David Sloan Wilson has discussed blue lies, using different nomenclature. I wrote about this in 2011. Wilson carefully distinguished factual realism from practical realism. Long ago I concluded that there are beliefs that are important, critically important to survival, but not literally true. It is also clear that the intellect will warp itself to believe something that serves a deep, sometimes ineffable, function even though the belief is literally and demonstrably false. This phenomenon comports with D.S. Wilson’s distinction: A belief is factually realistic when it accurately describes what’s really out there. A belief is practically realistic when it causes the believer to behave adaptively in the real world. Though many of us skeptics love science and long for objective truth, practical realism can also be “a good thing,” because
Most of us presumably also want to live in happy, healthy, thriving communities. If there is an unavoidable trade-off between factual and practical realism, that would place us all in a moral dilemma. Atheists such as myself are banking on the possibility it we can have our cake and eat it too; that factual realism can contribute to rather than detracting from practical realism. We need to be clear about our own articles of faith.
Factual realism is not always at odds with practical realism. A hunter who needs to make a kill in order to eat in order to help his clan survive, also needs to know “the exact location of his quarry.” It is critically important to recognize that
[O]ur minds are prepared to massively depart from factual realism, when necessary, in ways that motivate effective action. This is not a sign of mental weakness but a time-tested survival strategy. Moreover, adaptive fictions are not restricted to religions. Patriotic histories of nations have the same distorted and purpose driven quality as religions, a fact that becomes obvious as soon as we consider the histories of nations other than our own. Intellectual movements such as feminism and postmodernism are often shamelessly open about yoking acceptable truths to perceived consequences. That’s what it means to be politically correct. Scientific theories are not immune. Many scientific theories of the past become weirdly implausible with the passage of time, just like religions. When this happens, they are often revealed is not just wrong but as purpose driven. . . . These and other belief systems are not classified as religions because they don’t invoke supernatural agents, but they are just like religions when they sacrifice factual realism on the altar of practical realism. The presence or absence of supernatural agents–a particular departure from factual realism–is just a detail. It is humbling to contemplate that the concerns typically voiced about religion need to be extended to virtually all forms of human thought. If anything, nonreligious belief systems are a greater cause for concern because they can do a better job of masquerading as factual reality. Call them stealth religions.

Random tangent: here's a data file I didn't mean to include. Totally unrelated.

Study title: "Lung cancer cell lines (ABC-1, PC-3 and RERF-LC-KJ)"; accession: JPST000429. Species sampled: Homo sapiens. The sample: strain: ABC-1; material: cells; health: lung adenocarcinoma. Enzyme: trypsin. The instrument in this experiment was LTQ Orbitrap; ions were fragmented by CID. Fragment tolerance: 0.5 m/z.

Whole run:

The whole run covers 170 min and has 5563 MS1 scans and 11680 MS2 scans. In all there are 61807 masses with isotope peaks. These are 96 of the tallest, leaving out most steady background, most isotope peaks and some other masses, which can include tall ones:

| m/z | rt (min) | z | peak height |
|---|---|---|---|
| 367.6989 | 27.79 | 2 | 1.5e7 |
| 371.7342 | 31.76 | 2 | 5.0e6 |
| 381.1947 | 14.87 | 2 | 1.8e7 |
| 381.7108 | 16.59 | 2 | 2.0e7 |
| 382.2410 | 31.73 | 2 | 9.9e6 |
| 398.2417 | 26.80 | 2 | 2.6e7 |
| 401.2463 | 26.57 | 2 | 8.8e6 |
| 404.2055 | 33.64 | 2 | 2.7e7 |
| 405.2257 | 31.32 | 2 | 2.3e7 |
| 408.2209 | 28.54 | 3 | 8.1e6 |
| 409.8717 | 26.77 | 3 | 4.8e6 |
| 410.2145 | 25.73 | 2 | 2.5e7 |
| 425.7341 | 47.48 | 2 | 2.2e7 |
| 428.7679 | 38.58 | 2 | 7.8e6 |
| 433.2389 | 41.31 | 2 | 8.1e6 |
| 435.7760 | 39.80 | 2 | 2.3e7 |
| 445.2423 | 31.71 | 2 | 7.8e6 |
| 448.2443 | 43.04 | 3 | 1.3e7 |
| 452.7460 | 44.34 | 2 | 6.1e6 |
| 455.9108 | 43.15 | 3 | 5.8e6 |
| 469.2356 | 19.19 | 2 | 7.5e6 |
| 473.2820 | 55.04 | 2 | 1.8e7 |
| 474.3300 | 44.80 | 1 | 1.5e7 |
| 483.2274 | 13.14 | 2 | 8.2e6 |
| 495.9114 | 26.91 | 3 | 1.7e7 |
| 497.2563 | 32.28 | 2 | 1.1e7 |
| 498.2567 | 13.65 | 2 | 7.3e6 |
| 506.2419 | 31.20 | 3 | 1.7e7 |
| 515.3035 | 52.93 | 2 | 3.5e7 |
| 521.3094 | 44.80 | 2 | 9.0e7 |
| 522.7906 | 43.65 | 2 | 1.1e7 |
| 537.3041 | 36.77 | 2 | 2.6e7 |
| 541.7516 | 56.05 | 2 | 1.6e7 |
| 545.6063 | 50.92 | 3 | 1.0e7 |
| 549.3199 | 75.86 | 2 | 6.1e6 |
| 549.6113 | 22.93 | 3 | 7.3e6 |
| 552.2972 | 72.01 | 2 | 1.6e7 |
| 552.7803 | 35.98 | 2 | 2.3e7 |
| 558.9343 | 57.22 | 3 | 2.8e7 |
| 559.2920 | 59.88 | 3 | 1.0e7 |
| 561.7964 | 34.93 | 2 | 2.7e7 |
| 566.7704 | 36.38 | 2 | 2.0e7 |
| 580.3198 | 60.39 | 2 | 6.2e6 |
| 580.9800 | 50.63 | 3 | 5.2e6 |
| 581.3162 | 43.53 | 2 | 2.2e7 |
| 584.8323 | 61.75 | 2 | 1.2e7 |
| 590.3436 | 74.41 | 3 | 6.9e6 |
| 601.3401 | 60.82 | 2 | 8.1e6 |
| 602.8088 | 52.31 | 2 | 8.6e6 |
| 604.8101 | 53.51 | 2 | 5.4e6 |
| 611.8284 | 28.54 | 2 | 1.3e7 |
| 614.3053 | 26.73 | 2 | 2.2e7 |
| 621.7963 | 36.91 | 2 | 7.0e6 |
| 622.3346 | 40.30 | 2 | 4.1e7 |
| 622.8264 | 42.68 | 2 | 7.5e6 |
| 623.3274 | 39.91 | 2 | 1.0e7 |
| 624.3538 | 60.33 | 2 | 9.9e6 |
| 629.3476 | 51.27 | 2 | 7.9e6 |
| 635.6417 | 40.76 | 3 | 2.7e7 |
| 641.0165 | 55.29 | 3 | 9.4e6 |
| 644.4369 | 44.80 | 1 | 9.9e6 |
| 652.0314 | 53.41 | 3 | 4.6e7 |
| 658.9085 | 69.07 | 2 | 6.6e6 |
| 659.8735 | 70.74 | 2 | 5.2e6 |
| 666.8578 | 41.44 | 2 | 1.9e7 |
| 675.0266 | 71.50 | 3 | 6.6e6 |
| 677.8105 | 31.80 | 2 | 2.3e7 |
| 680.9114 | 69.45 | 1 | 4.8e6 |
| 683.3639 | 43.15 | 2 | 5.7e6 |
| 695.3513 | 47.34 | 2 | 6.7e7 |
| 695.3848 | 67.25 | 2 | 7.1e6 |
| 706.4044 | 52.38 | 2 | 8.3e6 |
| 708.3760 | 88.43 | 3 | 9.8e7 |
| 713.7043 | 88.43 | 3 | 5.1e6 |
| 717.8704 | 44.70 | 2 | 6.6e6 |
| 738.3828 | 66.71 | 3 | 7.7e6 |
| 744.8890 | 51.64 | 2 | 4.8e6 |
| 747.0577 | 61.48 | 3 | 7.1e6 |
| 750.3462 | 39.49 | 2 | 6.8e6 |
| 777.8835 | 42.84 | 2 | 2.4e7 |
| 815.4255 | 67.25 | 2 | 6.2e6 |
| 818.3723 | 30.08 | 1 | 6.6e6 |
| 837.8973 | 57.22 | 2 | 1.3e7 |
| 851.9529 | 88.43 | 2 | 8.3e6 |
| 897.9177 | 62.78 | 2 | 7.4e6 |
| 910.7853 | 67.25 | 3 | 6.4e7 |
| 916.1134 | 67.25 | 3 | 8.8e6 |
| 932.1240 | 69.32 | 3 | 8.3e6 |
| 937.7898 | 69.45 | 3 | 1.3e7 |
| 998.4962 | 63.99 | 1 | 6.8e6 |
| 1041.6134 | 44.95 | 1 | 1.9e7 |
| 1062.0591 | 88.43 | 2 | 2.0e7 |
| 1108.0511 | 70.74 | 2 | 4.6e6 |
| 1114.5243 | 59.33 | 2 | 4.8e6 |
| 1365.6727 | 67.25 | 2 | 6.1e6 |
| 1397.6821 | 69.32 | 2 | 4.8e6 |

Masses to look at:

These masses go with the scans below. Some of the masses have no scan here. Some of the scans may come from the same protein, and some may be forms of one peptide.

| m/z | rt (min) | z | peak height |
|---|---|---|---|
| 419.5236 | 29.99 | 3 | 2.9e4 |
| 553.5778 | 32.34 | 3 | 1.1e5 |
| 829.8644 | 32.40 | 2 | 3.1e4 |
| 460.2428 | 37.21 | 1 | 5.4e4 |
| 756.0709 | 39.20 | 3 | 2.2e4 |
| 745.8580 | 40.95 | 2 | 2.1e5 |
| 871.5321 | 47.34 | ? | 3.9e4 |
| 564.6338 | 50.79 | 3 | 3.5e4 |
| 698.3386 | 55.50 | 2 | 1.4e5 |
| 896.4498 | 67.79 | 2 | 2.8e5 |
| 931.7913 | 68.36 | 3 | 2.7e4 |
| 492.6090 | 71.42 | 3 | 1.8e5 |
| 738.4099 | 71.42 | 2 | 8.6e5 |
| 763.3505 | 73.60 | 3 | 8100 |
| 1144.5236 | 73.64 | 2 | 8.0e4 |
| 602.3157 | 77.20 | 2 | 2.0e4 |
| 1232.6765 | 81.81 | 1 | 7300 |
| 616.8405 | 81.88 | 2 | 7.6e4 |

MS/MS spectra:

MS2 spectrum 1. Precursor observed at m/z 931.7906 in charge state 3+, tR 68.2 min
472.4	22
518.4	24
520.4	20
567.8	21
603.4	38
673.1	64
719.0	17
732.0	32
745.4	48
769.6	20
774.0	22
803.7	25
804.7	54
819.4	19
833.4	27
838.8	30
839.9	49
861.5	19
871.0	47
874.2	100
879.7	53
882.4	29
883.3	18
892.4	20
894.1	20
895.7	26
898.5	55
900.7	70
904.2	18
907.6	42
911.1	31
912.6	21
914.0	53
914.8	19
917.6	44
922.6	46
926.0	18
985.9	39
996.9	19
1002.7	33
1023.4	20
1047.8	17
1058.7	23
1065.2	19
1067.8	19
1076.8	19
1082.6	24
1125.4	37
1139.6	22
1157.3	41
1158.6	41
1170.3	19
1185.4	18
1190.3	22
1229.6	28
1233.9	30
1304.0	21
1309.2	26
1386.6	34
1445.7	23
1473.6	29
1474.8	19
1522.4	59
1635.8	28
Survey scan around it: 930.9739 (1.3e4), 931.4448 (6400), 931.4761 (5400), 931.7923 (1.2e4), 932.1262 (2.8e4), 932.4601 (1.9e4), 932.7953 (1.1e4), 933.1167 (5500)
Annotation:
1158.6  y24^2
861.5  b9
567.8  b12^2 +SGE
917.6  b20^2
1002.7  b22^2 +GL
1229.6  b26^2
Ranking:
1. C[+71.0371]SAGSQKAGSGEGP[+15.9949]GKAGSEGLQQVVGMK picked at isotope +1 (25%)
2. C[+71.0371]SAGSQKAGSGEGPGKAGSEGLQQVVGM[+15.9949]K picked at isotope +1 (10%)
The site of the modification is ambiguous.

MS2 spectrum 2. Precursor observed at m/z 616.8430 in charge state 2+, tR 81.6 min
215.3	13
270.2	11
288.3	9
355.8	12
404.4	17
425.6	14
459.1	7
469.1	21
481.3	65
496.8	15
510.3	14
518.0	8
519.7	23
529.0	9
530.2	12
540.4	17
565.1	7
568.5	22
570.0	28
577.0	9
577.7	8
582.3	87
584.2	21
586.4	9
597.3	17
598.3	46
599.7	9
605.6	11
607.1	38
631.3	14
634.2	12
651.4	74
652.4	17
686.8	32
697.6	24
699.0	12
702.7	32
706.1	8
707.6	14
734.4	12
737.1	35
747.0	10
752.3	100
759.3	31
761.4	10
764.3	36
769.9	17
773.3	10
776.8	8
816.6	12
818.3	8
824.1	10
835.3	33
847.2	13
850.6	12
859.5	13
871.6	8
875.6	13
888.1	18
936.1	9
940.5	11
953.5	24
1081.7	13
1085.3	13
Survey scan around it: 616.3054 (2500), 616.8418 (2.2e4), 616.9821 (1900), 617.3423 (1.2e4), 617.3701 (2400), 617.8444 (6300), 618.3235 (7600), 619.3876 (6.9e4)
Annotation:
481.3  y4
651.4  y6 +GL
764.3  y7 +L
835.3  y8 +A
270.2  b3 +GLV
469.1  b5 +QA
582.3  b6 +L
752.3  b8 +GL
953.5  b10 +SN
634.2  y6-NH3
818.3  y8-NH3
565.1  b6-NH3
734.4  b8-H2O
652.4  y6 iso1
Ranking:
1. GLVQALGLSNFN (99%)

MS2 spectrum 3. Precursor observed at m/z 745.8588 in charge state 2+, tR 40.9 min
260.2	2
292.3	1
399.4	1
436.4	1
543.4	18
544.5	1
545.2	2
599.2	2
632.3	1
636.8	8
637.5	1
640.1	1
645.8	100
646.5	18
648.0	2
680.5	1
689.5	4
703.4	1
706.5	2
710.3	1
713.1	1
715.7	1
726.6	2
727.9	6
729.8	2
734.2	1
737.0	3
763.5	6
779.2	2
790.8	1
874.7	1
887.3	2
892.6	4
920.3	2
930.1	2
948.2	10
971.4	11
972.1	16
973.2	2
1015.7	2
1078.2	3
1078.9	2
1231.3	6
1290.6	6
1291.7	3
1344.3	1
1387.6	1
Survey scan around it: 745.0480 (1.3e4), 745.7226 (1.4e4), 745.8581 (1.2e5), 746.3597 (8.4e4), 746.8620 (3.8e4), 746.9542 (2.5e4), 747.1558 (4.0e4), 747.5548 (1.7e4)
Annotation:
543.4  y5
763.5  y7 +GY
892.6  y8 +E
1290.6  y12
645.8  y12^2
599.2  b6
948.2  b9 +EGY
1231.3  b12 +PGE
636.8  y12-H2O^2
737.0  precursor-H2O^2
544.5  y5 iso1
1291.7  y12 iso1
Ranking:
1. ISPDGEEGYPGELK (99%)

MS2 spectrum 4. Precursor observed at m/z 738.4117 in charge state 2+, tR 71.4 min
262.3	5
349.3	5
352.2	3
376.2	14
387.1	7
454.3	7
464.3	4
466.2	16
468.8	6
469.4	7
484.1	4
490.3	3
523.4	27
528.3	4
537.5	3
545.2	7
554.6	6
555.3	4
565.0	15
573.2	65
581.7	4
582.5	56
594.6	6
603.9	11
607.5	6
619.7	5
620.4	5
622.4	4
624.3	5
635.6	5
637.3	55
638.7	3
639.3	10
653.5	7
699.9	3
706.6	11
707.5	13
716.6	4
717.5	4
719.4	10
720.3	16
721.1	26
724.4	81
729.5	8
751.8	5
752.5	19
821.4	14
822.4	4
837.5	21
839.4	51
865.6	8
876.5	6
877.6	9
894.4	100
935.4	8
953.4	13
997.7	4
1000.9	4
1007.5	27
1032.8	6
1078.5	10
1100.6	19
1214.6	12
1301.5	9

Smith suggests some possibilities for reversing this onslaught of blue lies from Trump and his supporters. Perhaps some conservatives will call him out on some of the lies, but that might be whistling in the dark. In the meantime, we should all do our best to fight the lies with careful and clear explanations for why the lies are, indeed, lies, according to Smith.
This approach is important, but I would offer another option: Those on the left are spew out ample blue lies of their own, many of them pointed out by Bernie Sanders (though the lies on the political right are far more rampant at the moment). I also suspect that the lies on the left and the right are equal and opposite reactions to each other. It is my suspicion that they cause each other.
We all need to be less tribal. We need to call out blue lies regardless of who tells these lies. We need to get used to biting the hand that feeds us, repeatedly. That is the only way our conversation will get any traction from our opponents. We also need to form closer social and personal bonds with those with whom we disagree. As Jonathan Haidt has argued, we need to expose ourselves intimately to the ideas of those with whom we disagree–we might actually learn a thing or two.
We need to have better quality conversations with those with whom we disagree. We can do this by working hard to understand the concerns of those with whom we disagree. We should work hard to see the world the way their opponents do (and to encourage our opponents to do the same), which will often allow us to see that their fears and hopes are often sincere.
To the extent we are courageous enough to do that, perhaps we can lower the temperature a bit, melt the ice and begin once again to bring common pools of facts back to our conversations.